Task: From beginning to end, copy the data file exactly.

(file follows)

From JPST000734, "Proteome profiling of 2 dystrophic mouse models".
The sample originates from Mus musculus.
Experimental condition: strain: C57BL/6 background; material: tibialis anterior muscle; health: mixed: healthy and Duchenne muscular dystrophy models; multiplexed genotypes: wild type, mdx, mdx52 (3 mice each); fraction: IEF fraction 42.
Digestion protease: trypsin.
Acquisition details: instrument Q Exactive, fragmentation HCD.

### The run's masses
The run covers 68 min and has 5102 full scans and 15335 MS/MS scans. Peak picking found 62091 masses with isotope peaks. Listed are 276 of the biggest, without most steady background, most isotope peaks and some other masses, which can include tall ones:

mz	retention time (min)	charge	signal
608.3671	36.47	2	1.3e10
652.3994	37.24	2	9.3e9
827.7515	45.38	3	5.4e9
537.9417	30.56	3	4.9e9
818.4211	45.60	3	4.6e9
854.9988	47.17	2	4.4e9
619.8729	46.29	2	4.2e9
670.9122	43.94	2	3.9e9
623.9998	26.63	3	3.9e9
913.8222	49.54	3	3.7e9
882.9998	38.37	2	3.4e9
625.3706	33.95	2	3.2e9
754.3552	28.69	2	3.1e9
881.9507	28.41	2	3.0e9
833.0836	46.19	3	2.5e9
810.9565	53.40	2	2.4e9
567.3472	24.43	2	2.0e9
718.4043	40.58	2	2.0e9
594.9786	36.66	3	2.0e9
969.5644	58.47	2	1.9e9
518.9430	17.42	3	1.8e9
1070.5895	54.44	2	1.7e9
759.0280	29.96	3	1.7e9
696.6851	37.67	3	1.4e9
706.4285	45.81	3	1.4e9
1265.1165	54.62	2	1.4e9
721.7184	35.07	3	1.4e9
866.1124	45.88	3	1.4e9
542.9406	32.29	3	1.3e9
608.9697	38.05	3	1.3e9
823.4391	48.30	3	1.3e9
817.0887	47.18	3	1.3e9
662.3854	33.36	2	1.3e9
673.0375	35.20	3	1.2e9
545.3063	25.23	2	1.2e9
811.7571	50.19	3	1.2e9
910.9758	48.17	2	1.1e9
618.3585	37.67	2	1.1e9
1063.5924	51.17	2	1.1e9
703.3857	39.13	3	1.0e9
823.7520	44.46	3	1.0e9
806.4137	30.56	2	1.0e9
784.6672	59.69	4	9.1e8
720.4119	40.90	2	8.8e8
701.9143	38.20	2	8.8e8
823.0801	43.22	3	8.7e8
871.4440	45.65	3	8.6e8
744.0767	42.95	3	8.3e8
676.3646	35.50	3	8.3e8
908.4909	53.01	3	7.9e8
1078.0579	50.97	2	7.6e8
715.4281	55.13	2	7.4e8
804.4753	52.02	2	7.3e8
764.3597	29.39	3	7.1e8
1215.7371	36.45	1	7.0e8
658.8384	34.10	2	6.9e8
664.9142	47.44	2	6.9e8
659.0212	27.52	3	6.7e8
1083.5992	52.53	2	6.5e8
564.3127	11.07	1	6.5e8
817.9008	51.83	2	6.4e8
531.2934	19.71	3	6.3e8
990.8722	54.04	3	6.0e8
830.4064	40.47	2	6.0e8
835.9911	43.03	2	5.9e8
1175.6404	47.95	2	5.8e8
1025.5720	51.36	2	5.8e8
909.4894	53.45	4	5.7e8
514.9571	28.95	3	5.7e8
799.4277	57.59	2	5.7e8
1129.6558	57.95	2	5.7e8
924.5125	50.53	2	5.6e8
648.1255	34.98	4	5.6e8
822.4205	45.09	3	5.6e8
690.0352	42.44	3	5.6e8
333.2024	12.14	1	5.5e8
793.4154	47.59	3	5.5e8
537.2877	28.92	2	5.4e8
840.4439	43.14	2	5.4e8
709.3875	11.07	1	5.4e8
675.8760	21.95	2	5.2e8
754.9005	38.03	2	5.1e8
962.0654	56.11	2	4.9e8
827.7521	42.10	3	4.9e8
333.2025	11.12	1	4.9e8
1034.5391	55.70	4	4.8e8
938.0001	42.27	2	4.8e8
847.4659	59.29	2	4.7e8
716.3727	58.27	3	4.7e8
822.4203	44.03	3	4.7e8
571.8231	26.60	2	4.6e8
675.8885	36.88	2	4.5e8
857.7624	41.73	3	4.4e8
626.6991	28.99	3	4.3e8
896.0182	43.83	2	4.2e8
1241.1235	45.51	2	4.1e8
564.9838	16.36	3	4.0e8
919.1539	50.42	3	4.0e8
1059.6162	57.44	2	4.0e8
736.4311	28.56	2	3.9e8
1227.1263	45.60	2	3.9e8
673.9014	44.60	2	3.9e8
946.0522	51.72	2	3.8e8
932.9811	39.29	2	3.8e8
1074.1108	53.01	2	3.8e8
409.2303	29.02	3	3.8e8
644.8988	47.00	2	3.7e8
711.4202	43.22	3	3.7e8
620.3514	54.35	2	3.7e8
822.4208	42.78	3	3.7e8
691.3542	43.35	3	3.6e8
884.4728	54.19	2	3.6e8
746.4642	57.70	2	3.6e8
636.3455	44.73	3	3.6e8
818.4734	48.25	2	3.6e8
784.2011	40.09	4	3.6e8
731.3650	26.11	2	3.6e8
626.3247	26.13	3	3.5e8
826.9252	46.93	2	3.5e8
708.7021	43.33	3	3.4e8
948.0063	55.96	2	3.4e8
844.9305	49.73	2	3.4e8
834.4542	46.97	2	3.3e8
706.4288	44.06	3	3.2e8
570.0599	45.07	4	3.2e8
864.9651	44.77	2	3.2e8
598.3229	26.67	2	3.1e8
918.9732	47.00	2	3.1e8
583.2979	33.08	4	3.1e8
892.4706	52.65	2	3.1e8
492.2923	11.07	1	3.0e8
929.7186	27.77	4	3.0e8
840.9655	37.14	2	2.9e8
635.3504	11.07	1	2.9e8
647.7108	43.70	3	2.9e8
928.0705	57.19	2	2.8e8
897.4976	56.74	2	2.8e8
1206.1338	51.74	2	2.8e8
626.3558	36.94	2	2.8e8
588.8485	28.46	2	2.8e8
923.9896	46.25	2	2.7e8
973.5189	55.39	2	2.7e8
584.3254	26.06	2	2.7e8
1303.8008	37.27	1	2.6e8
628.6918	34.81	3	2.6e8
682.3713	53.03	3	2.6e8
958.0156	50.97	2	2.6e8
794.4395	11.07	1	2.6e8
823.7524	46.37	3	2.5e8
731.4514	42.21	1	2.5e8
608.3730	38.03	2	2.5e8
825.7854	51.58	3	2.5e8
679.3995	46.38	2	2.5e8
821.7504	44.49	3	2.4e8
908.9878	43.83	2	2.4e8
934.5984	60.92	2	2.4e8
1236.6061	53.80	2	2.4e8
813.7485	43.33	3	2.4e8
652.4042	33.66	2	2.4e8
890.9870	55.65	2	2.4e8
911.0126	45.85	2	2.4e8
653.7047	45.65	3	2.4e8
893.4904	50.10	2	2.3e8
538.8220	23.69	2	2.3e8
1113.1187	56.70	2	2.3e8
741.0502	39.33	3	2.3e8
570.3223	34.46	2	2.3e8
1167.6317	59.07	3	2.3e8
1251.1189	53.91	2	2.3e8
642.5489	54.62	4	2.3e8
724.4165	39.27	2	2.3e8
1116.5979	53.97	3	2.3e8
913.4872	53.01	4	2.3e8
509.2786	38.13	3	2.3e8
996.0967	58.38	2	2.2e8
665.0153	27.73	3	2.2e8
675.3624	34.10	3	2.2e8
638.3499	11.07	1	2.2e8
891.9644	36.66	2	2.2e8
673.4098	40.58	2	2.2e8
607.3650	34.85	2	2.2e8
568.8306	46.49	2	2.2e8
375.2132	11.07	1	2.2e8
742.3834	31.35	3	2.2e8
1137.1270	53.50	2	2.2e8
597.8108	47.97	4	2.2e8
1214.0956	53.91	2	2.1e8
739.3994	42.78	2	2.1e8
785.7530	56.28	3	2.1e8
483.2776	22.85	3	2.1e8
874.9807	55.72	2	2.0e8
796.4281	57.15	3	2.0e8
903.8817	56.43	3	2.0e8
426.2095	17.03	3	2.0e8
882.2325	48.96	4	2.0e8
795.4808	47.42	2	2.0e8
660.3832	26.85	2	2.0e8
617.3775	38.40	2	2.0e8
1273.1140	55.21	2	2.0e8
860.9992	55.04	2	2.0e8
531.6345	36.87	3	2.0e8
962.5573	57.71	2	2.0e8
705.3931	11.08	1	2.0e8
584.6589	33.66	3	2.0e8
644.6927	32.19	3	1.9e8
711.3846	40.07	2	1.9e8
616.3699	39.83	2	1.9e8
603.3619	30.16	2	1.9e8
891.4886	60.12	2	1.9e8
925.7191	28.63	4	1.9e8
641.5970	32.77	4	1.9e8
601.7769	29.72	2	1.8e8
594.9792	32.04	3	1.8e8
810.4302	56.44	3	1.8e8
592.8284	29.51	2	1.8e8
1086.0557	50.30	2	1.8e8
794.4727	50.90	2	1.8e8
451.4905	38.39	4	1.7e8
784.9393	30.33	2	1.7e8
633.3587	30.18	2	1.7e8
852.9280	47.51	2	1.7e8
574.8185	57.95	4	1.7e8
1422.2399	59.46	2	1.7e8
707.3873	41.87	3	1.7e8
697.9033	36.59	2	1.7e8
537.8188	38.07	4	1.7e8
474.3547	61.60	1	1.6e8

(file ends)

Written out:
From JPST000734, "Proteome profiling of 2 dystrophic mouse models".
The sample originates from Mus musculus.
Experimental condition: strain: C57BL/6 background; material: tibialis anterior muscle; health: mixed: healthy and Duchenne muscular dystrophy models; multiplexed genotypes: wild type, mdx, mdx52 (3 mice each); fraction: IEF fraction 42.
Digestion protease: trypsin.
Acquisition details: instrument Q Exactive, fragmentation HCD.

### The run's masses
The run covers 68 min and has 5102 full scans and 15335 MS/MS scans. Peak picking found 62091 masses with isotope peaks. Listed are 276 of the biggest, without most steady background, most isotope peaks and some other masses, which can include tall ones:

mz	retention time (min)	charge	signal
608.3671	36.47	2	1.3e10
652.3994	37.24	2	9.3e9
827.7515	45.38	3	5.4e9
537.9417	30.56	3	4.9e9
818.4211	45.60	3	4.6e9
854.9988	47.17	2	4.4e9
619.8729	46.29	2	4.2e9
670.9122	43.94	2	3.9e9
623.9998	26.63	3	3.9e9
913.8222	49.54	3	3.7e9
882.9998	38.37	2	3.4e9
625.3706	33.95	2	3.2e9
754.3552	28.69	2	3.1e9
881.9507	28.41	2	3.0e9
833.0836	46.19	3	2.5e9
810.9565	53.40	2	2.4e9
567.3472	24.43	2	2.0e9
718.4043	40.58	2	2.0e9
594.9786	36.66	3	2.0e9
969.5644	58.47	2	1.9e9
518.9430	17.42	3	1.8e9
1070.5895	54.44	2	1.7e9
759.0280	29.96	3	1.7e9
696.6851	37.67	3	1.4e9
706.4285	45.81	3	1.4e9
1265.1165	54.62	2	1.4e9
721.7184	35.07	3	1.4e9
866.1124	45.88	3	1.4e9
542.9406	32.29	3	1.3e9
608.9697	38.05	3	1.3e9
823.4391	48.30	3	1.3e9
817.0887	47.18	3	1.3e9
662.3854	33.36	2	1.3e9
673.0375	35.20	3	1.2e9
545.3063	25.23	2	1.2e9
811.7571	50.19	3	1.2e9
910.9758	48.17	2	1.1e9
618.3585	37.67	2	1.1e9
1063.5924	51.17	2	1.1e9
703.3857	39.13	3	1.0e9
823.7520	44.46	3	1.0e9
806.4137	30.56	2	1.0e9
784.6672	59.69	4	9.1e8
720.4119	40.90	2	8.8e8
701.9143	38.20	2	8.8e8
823.0801	43.22	3	8.7e8
871.4440	45.65	3	8.6e8
744.0767	42.95	3	8.3e8
676.3646	35.50	3	8.3e8
908.4909	53.01	3	7.9e8
1078.0579	50.97	2	7.6e8
715.4281	55.13	2	7.4e8
804.4753	52.02	2	7.3e8
764.3597	29.39	3	7.1e8
1215.7371	36.45	1	7.0e8
658.8384	34.10	2	6.9e8
664.9142	47.44	2	6.9e8
659.0212	27.52	3	6.7e8
1083.5992	52.53	2	6.5e8
564.3127	11.07	1	6.5e8
817.9008	51.83	2	6.4e8
531.2934	19.71	3	6.3e8
990.8722	54.04	3	6.0e8
830.4064	40.47	2	6.0e8
835.9911	43.03	2	5.9e8
1175.6404	47.95	2	5.8e8
1025.5720	51.36	2	5.8e8
909.4894	53.45	4	5.7e8
514.9571	28.95	3	5.7e8
799.4277	57.59	2	5.7e8
1129.6558	57.95	2	5.7e8
924.5125	50.53	2	5.6e8
648.1255	34.98	4	5.6e8
822.4205	45.09	3	5.6e8
690.0352	42.44	3	5.6e8
333.2024	12.14	1	5.5e8
793.4154	47.59	3	5.5e8
537.2877	28.92	2	5.4e8
840.4439	43.14	2	5.4e8
709.3875	11.07	1	5.4e8
675.8760	21.95	2	5.2e8
754.9005	38.03	2	5.1e8
962.0654	56.11	2	4.9e8
827.7521	42.10	3	4.9e8
333.2025	11.12	1	4.9e8
1034.5391	55.70	4	4.8e8
938.0001	42.27	2	4.8e8
847.4659	59.29	2	4.7e8
716.3727	58.27	3	4.7e8
822.4203	44.03	3	4.7e8
571.8231	26.60	2	4.6e8
675.8885	36.88	2	4.5e8
857.7624	41.73	3	4.4e8
626.6991	28.99	3	4.3e8
896.0182	43.83	2	4.2e8
1241.1235	45.51	2	4.1e8
564.9838	16.36	3	4.0e8
919.1539	50.42	3	4.0e8
1059.6162	57.44	2	4.0e8
736.4311	28.56	2	3.9e8
1227.1263	45.60	2	3.9e8
673.9014	44.60	2	3.9e8
946.0522	51.72	2	3.8e8
932.9811	39.29	2	3.8e8
1074.1108	53.01	2	3.8e8
409.2303	29.02	3	3.8e8
644.8988	47.00	2	3.7e8
711.4202	43.22	3	3.7e8
620.3514	54.35	2	3.7e8
822.4208	42.78	3	3.7e8
691.3542	43.35	3	3.6e8
884.4728	54.19	2	3.6e8
746.4642	57.70	2	3.6e8
636.3455	44.73	3	3.6e8
818.4734	48.25	2	3.6e8
784.2011	40.09	4	3.6e8
731.3650	26.11	2	3.6e8
626.3247	26.13	3	3.5e8
826.9252	46.93	2	3.5e8
708.7021	43.33	3	3.4e8
948.0063	55.96	2	3.4e8
844.9305	49.73	2	3.4e8
834.4542	46.97	2	3.3e8
706.4288	44.06	3	3.2e8
570.0599	45.07	4	3.2e8
864.9651	44.77	2	3.2e8
598.3229	26.67	2	3.1e8
918.9732	47.00	2	3.1e8
583.2979	33.08	4	3.1e8
892.4706	52.65	2	3.1e8
492.2923	11.07	1	3.0e8
929.7186	27.77	4	3.0e8
840.9655	37.14	2	2.9e8
635.3504	11.07	1	2.9e8
647.7108	43.70	3	2.9e8
928.0705	57.19	2	2.8e8
897.4976	56.74	2	2.8e8
1206.1338	51.74	2	2.8e8
626.3558	36.94	2	2.8e8
588.8485	28.46	2	2.8e8
923.9896	46.25	2	2.7e8
973.5189	55.39	2	2.7e8
584.3254	26.06	2	2.7e8
1303.8008	37.27	1	2.6e8
628.6918	34.81	3	2.6e8
682.3713	53.03	3	2.6e8
958.0156	50.97	2	2.6e8
794.4395	11.07	1	2.6e8
823.7524	46.37	3	2.5e8
731.4514	42.21	1	2.5e8
608.3730	38.03	2	2.5e8
825.7854	51.58	3	2.5e8
679.3995	46.38	2	2.5e8
821.7504	44.49	3	2.4e8
908.9878	43.83	2	2.4e8
934.5984	60.92	2	2.4e8
1236.6061	53.80	2	2.4e8
813.7485	43.33	3	2.4e8
652.4042	33.66	2	2.4e8
890.9870	55.65	2	2.4e8
911.0126	45.85	2	2.4e8
653.7047	45.65	3	2.4e8
893.4904	50.10	2	2.3e8
538.8220	23.69	2	2.3e8
1113.1187	56.70	2	2.3e8
741.0502	39.33	3	2.3e8
570.3223	34.46	2	2.3e8
1167.6317	59.07	3	2.3e8
1251.1189	53.91	2	2.3e8
642.5489	54.62	4	2.3e8
724.4165	39.27	2	2.3e8
1116.5979	53.97	3	2.3e8
913.4872	53.01	4	2.3e8
509.2786	38.13	3	2.3e8
996.0967	58.38	2	2.2e8
665.0153	27.73	3	2.2e8
675.3624	34.10	3	2.2e8
638.3499	11.07	1	2.2e8
891.9644	36.66	2	2.2e8
673.4098	40.58	2	2.2e8
607.3650	34.85	2	2.2e8
568.8306	46.49	2	2.2e8
375.2132	11.07	1	2.2e8
742.3834	31.35	3	2.2e8
1137.1270	53.50	2	2.2e8
597.8108	47.97	4	2.2e8
1214.0956	53.91	2	2.1e8
739.3994	42.78	2	2.1e8
785.7530	56.28	3	2.1e8
483.2776	22.85	3	2.1e8
874.9807	55.72	2	2.0e8
796.4281	57.15	3	2.0e8
903.8817	56.43	3	2.0e8
426.2095	17.03	3	2.0e8
882.2325	48.96	4	2.0e8
795.4808	47.42	2	2.0e8
660.3832	26.85	2	2.0e8
617.3775	38.40	2	2.0e8
1273.1140	55.21	2	2.0e8
860.9992	55.04	2	2.0e8
531.6345	36.87	3	2.0e8
962.5573	57.71	2	2.0e8
705.3931	11.08	1	2.0e8
584.6589	33.66	3	2.0e8
644.6927	32.19	3	1.9e8
711.3846	40.07	2	1.9e8
616.3699	39.83	2	1.9e8
603.3619	30.16	2	1.9e8
891.4886	60.12	2	1.9e8
925.7191	28.63	4	1.9e8
641.5970	32.77	4	1.9e8
601.7769	29.72	2	1.8e8
594.9792	32.04	3	1.8e8
810.4302	56.44	3	1.8e8
592.8284	29.51	2	1.8e8
1086.0557	50.30	2	1.8e8
794.4727	50.90	2	1.8e8
451.4905	38.39	4	1.7e8
784.9393	30.33	2	1.7e8
633.3587	30.18	2	1.7e8
852.9280	47.51	2	1.7e8
574.8185	57.95	4	1.7e8
1422.2399	59.46	2	1.7e8
707.3873	41.87	3	1.7e8
697.9033	36.59	2	1.7e8
537.8188	38.07	4	1.7e8
474.3547	61.60	1	1.6e8